There is no shortage of people who will tell you, directly or indirectly, how to behave – cheer up, calm down, look on the bright side, smile, don’t frown, show more enthusiasm, etc.. The raw instinct is of course to tell these people to go fuck themselves, but depending on conditioning and circumstances we might be compliant or even worse introject these directives as something proper and desirable.
The reality of life is that we experience pleasures and pains and then die. The pleasures seem to be quite moderate and transient – a good meal, sex, unexpected money, whereas the pains can be devastating and long-lasting – death of a loved one, a painful disease, poverty. So looked at impartially it isn’t so difficult to reach the conclusion that the expectation that life might be a bed of roses is simply delusional. As Schopenhauer concludes, the principal mistake made by human beings is to assume that life offers some kind of happiness. Transitory pleasures relieve the ongoing pain, boredom, dissatisfaction, but as soon as pleasure has exhausted itself we find ourselves back in these default states – and guess what – they are perfectly fine.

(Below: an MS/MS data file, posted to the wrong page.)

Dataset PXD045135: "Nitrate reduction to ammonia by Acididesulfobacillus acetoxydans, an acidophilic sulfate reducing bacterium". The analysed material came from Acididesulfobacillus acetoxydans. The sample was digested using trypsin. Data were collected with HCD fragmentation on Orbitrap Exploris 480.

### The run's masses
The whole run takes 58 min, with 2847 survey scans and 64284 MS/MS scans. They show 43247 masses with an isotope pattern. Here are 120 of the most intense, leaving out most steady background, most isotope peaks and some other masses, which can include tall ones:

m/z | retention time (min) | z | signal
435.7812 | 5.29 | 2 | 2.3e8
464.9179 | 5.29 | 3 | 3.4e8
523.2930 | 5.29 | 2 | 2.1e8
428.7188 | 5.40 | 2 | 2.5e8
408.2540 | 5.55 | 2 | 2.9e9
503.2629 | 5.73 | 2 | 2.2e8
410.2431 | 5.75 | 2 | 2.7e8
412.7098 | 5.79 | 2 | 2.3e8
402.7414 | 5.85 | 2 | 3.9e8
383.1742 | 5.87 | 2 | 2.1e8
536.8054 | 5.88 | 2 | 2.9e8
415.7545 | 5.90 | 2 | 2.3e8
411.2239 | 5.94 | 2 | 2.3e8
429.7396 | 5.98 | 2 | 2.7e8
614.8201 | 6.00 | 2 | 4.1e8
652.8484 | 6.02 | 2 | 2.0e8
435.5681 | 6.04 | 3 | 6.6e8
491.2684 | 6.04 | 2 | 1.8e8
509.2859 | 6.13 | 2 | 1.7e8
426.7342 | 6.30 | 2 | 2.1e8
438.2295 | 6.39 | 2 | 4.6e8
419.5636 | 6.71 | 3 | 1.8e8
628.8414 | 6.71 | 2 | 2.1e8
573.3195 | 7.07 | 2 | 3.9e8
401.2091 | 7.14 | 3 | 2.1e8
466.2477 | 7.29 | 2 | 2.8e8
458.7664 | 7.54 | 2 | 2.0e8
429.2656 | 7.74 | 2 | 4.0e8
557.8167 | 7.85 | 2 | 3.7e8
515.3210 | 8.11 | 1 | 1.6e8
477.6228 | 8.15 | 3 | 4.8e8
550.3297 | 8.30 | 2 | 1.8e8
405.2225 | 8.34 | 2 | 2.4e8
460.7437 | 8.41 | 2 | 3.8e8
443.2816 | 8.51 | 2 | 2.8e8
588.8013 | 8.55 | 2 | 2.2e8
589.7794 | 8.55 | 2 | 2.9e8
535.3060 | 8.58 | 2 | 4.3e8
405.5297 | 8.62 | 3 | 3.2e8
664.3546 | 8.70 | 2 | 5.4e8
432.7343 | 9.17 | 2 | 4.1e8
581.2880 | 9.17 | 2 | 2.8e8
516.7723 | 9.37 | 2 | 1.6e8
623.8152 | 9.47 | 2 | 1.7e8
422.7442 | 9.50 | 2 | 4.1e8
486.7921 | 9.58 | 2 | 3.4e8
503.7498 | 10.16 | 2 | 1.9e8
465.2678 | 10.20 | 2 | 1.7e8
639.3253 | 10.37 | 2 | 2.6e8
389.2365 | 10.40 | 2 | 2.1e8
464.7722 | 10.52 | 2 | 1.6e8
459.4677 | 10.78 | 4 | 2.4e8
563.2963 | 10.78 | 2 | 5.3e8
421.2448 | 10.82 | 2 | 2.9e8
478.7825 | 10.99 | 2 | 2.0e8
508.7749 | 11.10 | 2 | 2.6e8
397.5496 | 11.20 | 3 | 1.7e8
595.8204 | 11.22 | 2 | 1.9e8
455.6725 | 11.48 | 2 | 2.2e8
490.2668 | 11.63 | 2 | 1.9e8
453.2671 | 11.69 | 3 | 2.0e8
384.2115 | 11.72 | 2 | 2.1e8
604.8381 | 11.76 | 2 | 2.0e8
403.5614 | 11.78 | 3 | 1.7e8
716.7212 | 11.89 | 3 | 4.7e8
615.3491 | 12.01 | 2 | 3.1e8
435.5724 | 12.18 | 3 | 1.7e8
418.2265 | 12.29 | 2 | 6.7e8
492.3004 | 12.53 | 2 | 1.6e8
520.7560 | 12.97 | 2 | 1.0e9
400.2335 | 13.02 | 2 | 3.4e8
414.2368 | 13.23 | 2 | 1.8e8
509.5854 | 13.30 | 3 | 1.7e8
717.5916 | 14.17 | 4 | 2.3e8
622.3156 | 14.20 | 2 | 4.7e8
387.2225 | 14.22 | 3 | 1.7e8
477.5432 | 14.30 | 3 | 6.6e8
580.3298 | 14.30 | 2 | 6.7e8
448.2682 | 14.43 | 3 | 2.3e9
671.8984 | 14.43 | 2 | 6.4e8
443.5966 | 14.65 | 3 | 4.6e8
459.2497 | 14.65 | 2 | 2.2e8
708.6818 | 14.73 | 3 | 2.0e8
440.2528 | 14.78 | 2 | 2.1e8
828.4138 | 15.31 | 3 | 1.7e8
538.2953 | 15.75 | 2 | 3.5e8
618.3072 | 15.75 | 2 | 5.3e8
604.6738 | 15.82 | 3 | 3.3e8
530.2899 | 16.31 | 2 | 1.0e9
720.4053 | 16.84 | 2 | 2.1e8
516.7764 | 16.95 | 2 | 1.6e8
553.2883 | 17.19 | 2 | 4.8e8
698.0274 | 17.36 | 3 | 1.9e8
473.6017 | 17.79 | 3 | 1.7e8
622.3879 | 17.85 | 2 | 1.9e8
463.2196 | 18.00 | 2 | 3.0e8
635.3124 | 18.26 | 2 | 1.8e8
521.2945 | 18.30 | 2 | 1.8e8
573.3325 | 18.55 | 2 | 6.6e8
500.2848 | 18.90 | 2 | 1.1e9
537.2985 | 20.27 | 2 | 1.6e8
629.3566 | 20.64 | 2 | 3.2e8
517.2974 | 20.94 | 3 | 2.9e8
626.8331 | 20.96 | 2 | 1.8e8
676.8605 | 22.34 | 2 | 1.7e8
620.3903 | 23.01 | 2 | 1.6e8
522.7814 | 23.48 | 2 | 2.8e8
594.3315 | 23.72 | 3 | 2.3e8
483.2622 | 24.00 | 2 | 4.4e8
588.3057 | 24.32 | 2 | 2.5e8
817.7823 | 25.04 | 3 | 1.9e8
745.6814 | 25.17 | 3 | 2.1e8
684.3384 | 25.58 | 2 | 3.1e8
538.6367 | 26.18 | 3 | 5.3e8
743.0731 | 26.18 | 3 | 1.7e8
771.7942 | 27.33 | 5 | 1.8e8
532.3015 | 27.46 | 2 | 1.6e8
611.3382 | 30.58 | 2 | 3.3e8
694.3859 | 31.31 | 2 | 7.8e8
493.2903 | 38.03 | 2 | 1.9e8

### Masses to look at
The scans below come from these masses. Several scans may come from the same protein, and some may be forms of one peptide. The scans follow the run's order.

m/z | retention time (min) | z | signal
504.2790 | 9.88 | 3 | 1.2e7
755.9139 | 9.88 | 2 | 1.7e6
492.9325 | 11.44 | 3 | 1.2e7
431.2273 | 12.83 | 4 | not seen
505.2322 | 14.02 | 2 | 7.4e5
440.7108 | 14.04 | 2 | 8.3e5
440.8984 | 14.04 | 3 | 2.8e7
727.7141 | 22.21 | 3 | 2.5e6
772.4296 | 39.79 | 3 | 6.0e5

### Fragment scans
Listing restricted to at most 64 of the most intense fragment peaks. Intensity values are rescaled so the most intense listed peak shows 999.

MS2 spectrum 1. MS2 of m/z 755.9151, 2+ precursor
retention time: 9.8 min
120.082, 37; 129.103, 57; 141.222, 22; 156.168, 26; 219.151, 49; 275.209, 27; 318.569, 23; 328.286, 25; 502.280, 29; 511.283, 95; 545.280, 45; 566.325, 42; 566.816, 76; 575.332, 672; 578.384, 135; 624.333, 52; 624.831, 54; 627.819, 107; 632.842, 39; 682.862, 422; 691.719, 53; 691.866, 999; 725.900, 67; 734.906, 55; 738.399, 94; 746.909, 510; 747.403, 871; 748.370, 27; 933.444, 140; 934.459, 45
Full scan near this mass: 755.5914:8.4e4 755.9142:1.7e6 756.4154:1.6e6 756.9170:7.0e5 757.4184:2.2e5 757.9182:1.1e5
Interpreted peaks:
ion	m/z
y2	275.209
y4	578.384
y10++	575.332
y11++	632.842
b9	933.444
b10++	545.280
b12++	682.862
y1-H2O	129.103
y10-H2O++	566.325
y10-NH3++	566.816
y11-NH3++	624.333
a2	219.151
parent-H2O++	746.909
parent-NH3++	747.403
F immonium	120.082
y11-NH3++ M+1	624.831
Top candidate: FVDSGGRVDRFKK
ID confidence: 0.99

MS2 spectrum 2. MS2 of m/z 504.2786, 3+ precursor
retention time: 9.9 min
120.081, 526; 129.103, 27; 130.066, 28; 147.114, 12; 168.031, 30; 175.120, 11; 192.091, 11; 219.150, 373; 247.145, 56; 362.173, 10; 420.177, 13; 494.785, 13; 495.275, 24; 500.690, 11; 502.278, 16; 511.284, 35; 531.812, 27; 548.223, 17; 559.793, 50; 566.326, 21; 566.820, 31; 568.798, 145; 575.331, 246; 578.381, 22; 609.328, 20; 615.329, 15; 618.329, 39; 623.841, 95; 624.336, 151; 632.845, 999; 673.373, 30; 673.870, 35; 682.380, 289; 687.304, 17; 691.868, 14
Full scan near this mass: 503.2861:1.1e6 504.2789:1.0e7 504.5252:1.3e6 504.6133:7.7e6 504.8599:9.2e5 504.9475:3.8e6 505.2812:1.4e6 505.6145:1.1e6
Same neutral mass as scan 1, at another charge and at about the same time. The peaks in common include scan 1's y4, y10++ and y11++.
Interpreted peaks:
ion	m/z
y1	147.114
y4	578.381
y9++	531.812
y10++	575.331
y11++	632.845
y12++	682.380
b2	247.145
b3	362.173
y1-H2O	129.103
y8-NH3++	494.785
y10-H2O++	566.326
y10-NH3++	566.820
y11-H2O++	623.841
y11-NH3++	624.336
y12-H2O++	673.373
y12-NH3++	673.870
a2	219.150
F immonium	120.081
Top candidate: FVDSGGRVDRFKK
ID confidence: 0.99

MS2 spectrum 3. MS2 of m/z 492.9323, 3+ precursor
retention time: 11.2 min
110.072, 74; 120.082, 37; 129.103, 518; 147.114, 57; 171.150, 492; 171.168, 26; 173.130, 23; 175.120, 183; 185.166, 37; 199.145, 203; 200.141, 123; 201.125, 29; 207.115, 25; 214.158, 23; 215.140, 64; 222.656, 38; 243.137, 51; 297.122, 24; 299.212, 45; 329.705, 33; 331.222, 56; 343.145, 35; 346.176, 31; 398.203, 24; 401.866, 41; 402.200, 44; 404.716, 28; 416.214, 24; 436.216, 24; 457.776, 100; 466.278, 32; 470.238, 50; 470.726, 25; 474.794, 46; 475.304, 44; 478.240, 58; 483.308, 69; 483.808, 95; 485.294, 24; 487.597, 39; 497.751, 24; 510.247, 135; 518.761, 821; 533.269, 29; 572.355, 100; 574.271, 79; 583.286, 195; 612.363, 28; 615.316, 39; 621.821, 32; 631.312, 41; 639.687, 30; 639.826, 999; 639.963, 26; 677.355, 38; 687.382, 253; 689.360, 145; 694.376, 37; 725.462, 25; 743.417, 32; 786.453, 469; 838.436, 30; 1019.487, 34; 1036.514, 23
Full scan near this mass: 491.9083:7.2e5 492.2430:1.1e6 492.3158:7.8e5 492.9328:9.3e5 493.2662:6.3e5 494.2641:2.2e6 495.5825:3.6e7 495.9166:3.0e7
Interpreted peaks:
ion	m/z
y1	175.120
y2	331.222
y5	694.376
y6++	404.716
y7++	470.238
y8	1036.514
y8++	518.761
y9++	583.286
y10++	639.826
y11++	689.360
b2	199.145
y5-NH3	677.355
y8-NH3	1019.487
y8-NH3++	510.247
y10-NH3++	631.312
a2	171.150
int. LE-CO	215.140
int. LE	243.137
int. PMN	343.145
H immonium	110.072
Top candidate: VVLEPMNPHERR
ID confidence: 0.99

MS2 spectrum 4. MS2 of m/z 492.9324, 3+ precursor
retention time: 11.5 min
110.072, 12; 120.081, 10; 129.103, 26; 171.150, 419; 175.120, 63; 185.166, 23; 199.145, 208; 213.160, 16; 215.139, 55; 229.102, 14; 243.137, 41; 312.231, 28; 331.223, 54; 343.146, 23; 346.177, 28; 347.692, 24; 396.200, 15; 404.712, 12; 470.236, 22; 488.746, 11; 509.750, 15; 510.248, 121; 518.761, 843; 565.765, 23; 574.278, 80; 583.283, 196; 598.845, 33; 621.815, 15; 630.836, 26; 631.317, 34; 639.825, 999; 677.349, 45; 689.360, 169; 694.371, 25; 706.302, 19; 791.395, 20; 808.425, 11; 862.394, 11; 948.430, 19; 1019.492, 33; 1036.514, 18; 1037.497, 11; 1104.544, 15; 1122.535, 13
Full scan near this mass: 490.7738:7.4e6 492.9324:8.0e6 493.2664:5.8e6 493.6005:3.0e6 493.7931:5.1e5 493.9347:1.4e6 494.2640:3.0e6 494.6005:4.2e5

Trying to be happy is a sure recipe for unhappiness, however, if we can be honest with ourselves and rid ourselves of the notion that life is supposed to be pleasurable then we can be more accepting of the various moods and emotional states we find ourselves in. This acceptance means that all the so-called negative emotions such as sadness, anger, grief, melancholy, boredom, become perfectly acceptable and we do not put up a fight against them. Unfortunately this ability to accept how we actually feel rather than how we ought to feel is quite a hard-won prize. There are many powerful influences that cause us to lie to ourselves – parents, society at large, peers, siblings, teachers, and cultural expectations.
It might sound strange, but we can be happily unhappy, quite contented with our inner states, and without the least ambition to change them in some way. If a person subscribes to various self-help, religious, or spiritual groups, this level of inner honesty becomes so much more difficult to realize. So there are three vital ingredients if we are to become happily unhappy:
- The honesty to sense our real emotional states.
- The knowledge that all emotional states are quite legitimate and that to resist them only causes them to persist.
- The ability to deflect all outside influences that would try to tell us what we should feel at any moment.
The reason people are not comfortable with your real emotional states is simply that they cannot be real about their own states, and there is a resentment of anyone who has the power to be what they truly are. Even so, we can always act the part, provided we don’t actually buy into it, and understand what we might gain by feigning our emotions and expressions. Whether you want to pay that price is up to you, but real happiness lies in accepting, without reservation, our unhappiness.